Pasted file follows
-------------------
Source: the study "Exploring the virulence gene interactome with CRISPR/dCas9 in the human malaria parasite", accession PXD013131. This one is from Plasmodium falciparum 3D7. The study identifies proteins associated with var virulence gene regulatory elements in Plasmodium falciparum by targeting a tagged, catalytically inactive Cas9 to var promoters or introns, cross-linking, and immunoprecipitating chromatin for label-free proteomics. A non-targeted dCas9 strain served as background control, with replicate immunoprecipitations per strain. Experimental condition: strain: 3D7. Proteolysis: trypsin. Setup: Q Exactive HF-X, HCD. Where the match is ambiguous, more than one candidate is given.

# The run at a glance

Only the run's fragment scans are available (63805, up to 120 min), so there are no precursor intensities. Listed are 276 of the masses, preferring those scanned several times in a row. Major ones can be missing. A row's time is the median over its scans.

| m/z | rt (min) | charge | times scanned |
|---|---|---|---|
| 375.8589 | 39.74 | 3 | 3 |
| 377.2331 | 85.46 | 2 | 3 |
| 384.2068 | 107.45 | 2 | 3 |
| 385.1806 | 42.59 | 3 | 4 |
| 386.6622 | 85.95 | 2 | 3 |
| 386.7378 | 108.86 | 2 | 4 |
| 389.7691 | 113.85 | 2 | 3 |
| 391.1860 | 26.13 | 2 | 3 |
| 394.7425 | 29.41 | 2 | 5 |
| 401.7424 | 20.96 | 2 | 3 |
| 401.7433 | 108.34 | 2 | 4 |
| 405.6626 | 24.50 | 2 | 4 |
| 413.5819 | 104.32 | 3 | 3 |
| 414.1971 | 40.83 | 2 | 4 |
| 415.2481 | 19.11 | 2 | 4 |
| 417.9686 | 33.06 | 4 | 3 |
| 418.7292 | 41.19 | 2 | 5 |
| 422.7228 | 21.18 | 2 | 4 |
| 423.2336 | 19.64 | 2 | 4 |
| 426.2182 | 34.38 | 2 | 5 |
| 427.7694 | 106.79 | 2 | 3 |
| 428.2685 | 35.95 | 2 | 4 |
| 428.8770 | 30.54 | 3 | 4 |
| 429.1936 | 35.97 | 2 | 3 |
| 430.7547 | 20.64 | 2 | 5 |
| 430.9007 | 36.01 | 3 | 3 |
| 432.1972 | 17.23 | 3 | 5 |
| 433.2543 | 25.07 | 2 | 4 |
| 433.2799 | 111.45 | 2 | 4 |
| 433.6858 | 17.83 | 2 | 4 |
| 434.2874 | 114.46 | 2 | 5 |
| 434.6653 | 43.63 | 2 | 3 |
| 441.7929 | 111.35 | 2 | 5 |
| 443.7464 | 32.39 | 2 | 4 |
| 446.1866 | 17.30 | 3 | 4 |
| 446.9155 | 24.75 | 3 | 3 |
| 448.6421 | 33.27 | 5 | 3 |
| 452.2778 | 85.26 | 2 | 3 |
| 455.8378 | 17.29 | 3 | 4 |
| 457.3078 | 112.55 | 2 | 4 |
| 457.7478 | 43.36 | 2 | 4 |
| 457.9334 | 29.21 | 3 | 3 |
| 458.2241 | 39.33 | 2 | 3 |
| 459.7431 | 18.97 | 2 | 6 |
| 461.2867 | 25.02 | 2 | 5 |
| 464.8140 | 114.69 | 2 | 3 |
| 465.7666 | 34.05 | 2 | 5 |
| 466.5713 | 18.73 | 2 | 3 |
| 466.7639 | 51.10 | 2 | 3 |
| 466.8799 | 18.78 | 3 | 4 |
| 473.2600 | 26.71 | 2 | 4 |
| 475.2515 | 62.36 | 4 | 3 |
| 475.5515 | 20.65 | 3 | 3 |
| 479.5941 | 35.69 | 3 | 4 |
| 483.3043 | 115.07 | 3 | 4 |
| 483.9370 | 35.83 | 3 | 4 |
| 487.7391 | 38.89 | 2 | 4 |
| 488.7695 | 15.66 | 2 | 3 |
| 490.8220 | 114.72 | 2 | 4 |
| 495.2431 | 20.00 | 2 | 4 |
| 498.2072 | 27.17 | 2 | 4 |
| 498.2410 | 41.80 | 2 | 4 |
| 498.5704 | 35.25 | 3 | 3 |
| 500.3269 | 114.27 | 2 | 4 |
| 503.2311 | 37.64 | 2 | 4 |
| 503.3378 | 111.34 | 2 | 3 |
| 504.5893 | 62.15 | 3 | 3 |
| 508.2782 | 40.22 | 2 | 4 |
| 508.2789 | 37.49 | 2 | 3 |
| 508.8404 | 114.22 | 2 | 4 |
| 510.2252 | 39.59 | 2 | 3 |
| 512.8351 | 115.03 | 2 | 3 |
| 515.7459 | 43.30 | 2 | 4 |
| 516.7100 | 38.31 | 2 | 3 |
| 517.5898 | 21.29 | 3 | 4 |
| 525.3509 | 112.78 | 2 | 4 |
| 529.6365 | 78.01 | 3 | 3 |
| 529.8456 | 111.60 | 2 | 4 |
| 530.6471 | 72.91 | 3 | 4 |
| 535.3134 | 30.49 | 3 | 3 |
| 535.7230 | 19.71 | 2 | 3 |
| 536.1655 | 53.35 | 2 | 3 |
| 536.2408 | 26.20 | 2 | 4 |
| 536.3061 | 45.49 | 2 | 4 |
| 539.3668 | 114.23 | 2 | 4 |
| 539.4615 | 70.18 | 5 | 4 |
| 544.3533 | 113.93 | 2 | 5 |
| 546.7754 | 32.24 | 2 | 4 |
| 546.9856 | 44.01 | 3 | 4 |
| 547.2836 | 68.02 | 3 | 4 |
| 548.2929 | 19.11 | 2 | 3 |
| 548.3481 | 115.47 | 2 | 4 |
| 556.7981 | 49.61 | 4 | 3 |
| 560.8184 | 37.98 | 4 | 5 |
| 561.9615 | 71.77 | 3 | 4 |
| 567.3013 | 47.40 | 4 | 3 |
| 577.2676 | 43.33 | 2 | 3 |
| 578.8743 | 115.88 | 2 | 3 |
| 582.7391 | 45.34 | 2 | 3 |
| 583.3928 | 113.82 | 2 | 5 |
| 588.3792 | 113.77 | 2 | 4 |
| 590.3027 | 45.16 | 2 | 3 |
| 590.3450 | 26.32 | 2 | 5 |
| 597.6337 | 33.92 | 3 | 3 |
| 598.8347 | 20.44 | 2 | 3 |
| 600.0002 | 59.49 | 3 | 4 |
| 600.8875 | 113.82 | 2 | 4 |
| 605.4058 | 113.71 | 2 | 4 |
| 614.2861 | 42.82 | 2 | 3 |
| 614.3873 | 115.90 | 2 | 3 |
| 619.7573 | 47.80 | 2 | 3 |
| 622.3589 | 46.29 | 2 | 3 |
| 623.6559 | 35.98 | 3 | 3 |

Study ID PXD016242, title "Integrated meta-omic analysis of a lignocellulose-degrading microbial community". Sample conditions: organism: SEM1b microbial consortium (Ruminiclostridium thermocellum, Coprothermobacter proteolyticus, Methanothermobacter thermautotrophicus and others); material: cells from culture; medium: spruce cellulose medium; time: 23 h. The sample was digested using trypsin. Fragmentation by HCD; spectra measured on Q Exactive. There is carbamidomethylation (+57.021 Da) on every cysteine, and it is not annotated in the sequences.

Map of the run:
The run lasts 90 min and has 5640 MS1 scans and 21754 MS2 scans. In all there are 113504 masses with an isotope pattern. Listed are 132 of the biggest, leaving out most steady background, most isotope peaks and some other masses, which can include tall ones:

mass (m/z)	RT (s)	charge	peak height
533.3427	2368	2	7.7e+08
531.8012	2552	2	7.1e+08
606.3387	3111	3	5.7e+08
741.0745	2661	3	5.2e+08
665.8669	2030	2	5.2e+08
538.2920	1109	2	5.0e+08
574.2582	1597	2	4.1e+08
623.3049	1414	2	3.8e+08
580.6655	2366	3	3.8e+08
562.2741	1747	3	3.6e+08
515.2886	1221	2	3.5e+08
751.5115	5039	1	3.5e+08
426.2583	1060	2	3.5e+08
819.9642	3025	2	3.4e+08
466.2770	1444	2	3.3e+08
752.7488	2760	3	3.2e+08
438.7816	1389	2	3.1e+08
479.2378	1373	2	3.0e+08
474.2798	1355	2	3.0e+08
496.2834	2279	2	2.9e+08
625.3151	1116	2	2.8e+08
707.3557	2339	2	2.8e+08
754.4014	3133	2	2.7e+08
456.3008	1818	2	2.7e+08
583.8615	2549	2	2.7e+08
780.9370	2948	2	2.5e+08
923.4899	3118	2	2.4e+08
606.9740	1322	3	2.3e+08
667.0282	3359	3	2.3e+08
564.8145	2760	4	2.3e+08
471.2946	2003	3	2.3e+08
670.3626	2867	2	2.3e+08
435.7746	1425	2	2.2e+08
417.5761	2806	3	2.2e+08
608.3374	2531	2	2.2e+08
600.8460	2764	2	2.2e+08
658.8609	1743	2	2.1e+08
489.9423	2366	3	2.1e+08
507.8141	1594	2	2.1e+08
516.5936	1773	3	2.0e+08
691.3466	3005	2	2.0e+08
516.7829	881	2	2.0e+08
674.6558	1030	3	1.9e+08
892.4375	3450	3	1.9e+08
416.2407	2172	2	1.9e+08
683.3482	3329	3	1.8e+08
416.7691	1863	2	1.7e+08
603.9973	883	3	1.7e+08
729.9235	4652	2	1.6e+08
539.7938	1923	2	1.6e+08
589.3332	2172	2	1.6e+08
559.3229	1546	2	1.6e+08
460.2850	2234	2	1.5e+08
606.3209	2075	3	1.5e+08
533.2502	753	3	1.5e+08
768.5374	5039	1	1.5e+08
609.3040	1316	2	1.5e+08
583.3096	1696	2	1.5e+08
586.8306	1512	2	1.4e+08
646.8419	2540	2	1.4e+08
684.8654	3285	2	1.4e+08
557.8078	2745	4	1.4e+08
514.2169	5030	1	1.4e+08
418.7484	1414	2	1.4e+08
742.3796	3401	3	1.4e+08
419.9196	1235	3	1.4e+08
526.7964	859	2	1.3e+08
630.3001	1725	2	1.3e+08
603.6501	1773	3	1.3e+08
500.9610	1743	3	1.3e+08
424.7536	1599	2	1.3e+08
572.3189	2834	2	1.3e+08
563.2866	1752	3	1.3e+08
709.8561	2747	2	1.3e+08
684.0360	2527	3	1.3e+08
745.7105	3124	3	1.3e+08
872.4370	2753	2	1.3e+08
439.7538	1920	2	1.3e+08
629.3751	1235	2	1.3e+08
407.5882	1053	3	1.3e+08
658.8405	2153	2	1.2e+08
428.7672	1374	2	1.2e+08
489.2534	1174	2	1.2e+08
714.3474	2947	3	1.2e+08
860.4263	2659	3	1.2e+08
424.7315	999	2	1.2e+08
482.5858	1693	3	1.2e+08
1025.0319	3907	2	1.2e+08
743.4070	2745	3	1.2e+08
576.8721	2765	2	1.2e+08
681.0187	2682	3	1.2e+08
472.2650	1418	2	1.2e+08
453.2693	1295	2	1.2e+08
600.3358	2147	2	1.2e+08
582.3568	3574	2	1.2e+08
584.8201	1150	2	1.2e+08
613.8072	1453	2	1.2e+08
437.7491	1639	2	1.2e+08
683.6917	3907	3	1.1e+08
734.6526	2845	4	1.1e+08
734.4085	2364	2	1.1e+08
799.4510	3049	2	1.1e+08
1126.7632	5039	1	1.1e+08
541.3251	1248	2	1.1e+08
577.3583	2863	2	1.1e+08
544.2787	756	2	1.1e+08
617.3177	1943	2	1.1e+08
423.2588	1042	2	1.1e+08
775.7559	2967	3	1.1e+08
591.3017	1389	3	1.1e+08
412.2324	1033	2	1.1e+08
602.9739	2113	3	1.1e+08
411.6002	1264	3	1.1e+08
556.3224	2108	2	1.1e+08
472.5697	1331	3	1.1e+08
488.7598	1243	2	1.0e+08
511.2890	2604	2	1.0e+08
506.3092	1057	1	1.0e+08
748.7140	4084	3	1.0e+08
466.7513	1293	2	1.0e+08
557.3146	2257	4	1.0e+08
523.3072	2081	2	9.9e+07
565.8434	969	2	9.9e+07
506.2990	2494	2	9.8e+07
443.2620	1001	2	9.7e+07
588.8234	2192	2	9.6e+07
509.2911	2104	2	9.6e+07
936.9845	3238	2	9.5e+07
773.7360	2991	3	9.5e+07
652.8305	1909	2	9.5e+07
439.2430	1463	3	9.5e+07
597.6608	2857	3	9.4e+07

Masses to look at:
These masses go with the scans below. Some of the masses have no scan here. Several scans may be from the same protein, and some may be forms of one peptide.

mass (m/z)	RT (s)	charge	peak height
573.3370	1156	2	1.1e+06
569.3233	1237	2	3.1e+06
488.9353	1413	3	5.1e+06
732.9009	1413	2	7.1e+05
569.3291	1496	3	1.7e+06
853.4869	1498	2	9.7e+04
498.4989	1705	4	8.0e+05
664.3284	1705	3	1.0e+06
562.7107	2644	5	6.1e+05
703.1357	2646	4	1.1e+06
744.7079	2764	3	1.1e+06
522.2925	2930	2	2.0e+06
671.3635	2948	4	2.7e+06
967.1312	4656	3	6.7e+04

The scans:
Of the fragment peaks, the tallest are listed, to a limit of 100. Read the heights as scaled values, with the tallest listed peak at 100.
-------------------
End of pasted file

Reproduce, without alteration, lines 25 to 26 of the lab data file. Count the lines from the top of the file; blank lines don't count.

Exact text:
| 426.2182 | 34.38 | 2 | 5 |
| 427.7694 | 106.79 | 2 | 3 |